Something is lurking in the deep forests in Flatwoods, in West Virginia’s Braxton County. Although only sighted a few times, the occurrence was so terrifying to witnesses that it will never be forgotten.
Also known as the Braxton County monster, the Flatwoods monster is an entity that was sighted on September 12, 1952, in the forests of the eastern United States. Many have theorized as to what was seen that night, but the question remains: what was the Flatwoods Monster?
A Close Encounter
It was September 12, 1952, and the night was drawing in. At around 7:15 pm in the evening, two brothers names Freddie May and Edward May, and two of their friends Tommy Hyer and Neil Nunley were playing on the lawn of the Flatwoods Elementary School.
All of a sudden, they could see a bright light in the sky. It appeared to them as if something crashed nearby, on the land of G. Bailey Fisher, a local farmer. They ran to the Mays’ nearby home and told what they had seen to Kathleen May.
Kathleen May informed Eugene Lemon, a National Guardsman, about the incident. They all, along with Richie, the family dog, went to the crash site to find out what it actually was.
When they reached the crash site, they noticed a strange metallic smell in the air. Moreover, they also heard a number of high-pitched noises that came from the darkness in front of them. Not scared at this point, they pressed on, intrigued by what had happened here.
Then the group came across a horrific sight. Out of the darkness they saw a ten-foot-tall creature, described as wearing a metal dress and with a spade-shaped head. The hands of the creature were clawed and twisted.
The eyes of the creature glowed orange, and It seemed to them as if the creature was floating just above the ground. Seeing the creature glide and hiss, all of them fled from the area out of terror.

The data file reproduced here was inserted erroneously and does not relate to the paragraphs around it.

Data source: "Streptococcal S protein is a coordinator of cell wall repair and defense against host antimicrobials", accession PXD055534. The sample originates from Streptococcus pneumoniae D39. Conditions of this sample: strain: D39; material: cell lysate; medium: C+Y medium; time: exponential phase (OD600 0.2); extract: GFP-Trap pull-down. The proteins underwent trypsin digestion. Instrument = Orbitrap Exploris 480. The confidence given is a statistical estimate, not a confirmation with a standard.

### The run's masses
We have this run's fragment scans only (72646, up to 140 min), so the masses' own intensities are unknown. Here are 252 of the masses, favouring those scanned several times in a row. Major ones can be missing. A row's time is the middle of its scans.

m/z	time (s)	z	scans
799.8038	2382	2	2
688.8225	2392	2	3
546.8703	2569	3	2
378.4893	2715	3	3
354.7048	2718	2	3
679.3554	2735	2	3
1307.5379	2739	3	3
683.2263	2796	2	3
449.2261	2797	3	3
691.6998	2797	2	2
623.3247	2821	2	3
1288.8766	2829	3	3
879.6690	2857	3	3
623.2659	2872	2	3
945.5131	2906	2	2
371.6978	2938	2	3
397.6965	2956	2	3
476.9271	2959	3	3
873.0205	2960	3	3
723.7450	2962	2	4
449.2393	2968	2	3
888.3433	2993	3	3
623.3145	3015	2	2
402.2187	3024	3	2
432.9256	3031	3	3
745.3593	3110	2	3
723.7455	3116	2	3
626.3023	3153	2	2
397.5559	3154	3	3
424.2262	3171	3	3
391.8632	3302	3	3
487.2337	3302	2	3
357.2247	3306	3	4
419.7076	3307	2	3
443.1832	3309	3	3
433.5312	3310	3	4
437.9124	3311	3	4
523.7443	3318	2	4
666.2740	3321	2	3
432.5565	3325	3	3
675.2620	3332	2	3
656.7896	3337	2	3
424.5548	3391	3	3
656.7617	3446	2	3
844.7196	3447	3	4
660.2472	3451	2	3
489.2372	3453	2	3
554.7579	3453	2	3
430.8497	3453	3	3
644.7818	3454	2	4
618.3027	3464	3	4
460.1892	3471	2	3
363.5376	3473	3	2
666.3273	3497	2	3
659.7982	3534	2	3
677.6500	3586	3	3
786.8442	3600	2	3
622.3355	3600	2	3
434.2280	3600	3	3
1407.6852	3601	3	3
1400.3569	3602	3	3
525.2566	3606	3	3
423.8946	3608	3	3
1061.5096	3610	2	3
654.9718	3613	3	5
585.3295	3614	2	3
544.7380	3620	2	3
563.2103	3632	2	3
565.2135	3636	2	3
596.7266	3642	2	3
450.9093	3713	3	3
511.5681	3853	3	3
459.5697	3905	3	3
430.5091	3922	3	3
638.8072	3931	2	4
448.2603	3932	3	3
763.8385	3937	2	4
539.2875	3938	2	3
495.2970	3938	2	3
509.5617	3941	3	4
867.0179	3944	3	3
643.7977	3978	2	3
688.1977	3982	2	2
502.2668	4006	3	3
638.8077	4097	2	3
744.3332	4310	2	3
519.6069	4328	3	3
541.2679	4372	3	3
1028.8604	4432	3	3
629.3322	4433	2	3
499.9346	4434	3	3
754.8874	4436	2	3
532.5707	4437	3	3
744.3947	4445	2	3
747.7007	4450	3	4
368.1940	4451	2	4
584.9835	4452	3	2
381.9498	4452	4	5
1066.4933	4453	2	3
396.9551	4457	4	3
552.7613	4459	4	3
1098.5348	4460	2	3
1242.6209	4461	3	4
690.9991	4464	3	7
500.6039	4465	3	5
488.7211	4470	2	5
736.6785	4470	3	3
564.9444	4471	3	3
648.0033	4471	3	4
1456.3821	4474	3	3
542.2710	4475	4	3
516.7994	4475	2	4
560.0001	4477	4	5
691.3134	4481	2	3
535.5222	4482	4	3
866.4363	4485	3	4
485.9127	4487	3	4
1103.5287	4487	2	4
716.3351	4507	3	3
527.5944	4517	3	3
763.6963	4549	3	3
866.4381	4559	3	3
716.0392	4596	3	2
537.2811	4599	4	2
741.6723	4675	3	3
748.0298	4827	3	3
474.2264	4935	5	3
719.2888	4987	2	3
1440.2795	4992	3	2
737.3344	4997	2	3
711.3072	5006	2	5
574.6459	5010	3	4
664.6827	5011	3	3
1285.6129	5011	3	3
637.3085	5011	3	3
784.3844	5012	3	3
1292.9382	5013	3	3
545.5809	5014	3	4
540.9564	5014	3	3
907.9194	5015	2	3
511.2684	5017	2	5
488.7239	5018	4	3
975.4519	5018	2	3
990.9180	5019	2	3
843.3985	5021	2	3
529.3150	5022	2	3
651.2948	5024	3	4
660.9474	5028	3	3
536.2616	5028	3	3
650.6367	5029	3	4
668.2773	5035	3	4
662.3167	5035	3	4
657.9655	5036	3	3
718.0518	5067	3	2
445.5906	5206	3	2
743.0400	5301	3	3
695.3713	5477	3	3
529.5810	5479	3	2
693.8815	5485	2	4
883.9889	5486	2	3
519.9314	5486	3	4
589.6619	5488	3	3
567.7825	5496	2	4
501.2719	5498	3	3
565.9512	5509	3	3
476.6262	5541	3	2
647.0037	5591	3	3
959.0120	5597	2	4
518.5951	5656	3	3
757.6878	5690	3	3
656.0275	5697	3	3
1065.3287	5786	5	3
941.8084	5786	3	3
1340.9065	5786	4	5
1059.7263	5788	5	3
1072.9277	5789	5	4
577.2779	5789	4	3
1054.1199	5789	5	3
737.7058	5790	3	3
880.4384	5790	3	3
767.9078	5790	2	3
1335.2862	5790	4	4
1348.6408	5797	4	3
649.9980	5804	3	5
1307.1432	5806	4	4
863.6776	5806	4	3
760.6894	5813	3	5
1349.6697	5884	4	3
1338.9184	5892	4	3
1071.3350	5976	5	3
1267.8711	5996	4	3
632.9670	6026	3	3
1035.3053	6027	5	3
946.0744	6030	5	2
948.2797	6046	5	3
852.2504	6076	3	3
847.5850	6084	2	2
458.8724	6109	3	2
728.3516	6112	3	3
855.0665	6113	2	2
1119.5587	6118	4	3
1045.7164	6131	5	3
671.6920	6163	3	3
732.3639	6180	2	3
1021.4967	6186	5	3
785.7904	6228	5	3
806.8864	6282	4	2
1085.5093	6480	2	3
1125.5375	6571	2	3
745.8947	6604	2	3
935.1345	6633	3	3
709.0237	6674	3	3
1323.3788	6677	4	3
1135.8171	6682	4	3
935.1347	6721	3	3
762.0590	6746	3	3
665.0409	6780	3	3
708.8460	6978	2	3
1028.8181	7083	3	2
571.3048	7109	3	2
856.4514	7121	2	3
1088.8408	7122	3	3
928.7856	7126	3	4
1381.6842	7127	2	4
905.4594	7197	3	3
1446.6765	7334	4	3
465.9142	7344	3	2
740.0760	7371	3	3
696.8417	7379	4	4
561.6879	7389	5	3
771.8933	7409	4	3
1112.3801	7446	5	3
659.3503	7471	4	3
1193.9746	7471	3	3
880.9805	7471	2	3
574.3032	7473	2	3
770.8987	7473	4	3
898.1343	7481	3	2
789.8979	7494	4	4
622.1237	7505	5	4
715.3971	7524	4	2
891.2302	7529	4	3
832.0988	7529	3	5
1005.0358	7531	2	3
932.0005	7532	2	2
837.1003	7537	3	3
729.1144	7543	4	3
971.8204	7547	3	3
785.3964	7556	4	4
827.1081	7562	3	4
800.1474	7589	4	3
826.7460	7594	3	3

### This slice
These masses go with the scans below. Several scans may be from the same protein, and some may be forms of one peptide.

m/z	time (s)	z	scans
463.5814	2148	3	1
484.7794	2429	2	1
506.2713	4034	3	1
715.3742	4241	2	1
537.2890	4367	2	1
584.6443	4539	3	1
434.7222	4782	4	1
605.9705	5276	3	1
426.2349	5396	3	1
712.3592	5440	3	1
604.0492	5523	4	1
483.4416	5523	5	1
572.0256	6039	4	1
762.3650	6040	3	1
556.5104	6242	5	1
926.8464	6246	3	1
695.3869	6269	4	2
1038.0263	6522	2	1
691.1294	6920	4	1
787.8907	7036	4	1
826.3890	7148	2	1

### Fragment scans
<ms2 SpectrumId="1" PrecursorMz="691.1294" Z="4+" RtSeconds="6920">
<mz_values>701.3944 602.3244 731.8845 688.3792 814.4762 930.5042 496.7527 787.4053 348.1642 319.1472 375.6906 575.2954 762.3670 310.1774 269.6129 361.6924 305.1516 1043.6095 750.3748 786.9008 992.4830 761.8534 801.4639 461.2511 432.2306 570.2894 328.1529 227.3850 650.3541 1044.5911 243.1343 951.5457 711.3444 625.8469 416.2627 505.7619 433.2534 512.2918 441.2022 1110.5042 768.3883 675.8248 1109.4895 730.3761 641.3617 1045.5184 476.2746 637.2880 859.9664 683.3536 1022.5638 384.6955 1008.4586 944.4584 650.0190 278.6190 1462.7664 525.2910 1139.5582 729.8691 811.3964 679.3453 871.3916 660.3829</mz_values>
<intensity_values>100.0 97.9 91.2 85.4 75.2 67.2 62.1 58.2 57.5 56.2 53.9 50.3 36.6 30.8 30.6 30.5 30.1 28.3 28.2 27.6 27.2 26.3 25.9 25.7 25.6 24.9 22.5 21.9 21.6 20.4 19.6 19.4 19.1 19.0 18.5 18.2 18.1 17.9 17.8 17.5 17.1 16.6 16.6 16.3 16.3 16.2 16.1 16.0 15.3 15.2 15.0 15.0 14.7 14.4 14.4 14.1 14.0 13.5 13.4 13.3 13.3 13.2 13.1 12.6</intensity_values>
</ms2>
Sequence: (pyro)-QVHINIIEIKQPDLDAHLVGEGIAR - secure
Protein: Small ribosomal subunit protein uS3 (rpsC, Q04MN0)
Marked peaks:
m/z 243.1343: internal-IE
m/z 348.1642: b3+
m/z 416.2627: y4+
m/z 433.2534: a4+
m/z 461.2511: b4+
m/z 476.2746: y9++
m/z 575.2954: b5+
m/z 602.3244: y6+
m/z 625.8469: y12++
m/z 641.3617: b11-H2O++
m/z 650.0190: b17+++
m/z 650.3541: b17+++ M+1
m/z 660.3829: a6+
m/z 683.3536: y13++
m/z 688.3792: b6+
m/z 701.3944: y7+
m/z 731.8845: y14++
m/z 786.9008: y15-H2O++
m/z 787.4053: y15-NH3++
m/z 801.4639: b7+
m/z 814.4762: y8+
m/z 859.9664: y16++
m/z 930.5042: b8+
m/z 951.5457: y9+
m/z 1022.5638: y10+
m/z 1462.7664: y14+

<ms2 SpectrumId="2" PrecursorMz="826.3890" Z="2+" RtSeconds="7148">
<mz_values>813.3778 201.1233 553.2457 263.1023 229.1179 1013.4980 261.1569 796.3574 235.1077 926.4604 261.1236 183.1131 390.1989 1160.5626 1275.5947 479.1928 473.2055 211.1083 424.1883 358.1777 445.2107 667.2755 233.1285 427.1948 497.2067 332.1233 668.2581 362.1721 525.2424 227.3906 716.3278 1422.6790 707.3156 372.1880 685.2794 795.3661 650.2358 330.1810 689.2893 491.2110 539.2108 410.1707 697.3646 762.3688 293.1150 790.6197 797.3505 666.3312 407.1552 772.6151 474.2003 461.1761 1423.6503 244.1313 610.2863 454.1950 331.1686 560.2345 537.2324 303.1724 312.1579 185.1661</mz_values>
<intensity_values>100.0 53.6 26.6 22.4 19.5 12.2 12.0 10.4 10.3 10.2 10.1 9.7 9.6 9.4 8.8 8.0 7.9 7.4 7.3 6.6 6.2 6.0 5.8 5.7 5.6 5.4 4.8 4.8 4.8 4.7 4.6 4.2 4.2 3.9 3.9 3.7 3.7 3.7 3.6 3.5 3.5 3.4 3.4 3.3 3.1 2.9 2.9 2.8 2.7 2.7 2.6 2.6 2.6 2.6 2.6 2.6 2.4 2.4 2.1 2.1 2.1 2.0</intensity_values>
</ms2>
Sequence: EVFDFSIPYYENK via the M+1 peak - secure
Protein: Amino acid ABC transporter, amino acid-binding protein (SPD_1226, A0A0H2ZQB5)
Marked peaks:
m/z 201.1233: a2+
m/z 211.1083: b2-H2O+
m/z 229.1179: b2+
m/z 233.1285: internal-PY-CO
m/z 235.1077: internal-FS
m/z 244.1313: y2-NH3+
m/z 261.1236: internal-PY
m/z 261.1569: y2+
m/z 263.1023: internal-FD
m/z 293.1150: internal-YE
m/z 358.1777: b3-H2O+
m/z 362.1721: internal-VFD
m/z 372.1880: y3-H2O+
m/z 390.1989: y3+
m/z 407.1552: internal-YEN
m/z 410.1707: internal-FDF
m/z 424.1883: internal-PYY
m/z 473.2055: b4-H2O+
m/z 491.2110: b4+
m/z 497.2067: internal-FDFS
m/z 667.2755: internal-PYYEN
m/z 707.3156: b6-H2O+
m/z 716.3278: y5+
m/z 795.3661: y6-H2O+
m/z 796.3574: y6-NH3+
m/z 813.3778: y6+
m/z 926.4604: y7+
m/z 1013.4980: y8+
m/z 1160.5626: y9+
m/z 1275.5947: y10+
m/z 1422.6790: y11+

The incident was reported by Lemon and May to the local authorities. The local authorities searched the area throughout the night but were not able to find anything matching the description given to them by the terrified witnesses,
Aside from their obvious distress at what they had seen, the group also suffered physical side-effects in the following days. They experienced vomiting, nausea, and throat irritation for a number of days.
Mrs. Audra Harper, a resident of Flatwoods, also reported seeing a similar creature not long before the Fisher farm incident. According to Harper, while she was walking through the woods near the town of Heaters, she saw the monster.
Harper, along with her friends, was going to a nearby store. Instead of taking the long route, they chose to take a shortcut through the forests. After they had covered only a half-mile (0.8 km) distance, they saw what they thought was a fireball on a hill.
At first, Harper dismissed the sight. However, when she took a glance back, she could no longer see the fire. Instead, she saw a tall man-shaped figure. Out of terror, Harper and her friend fled from the sight.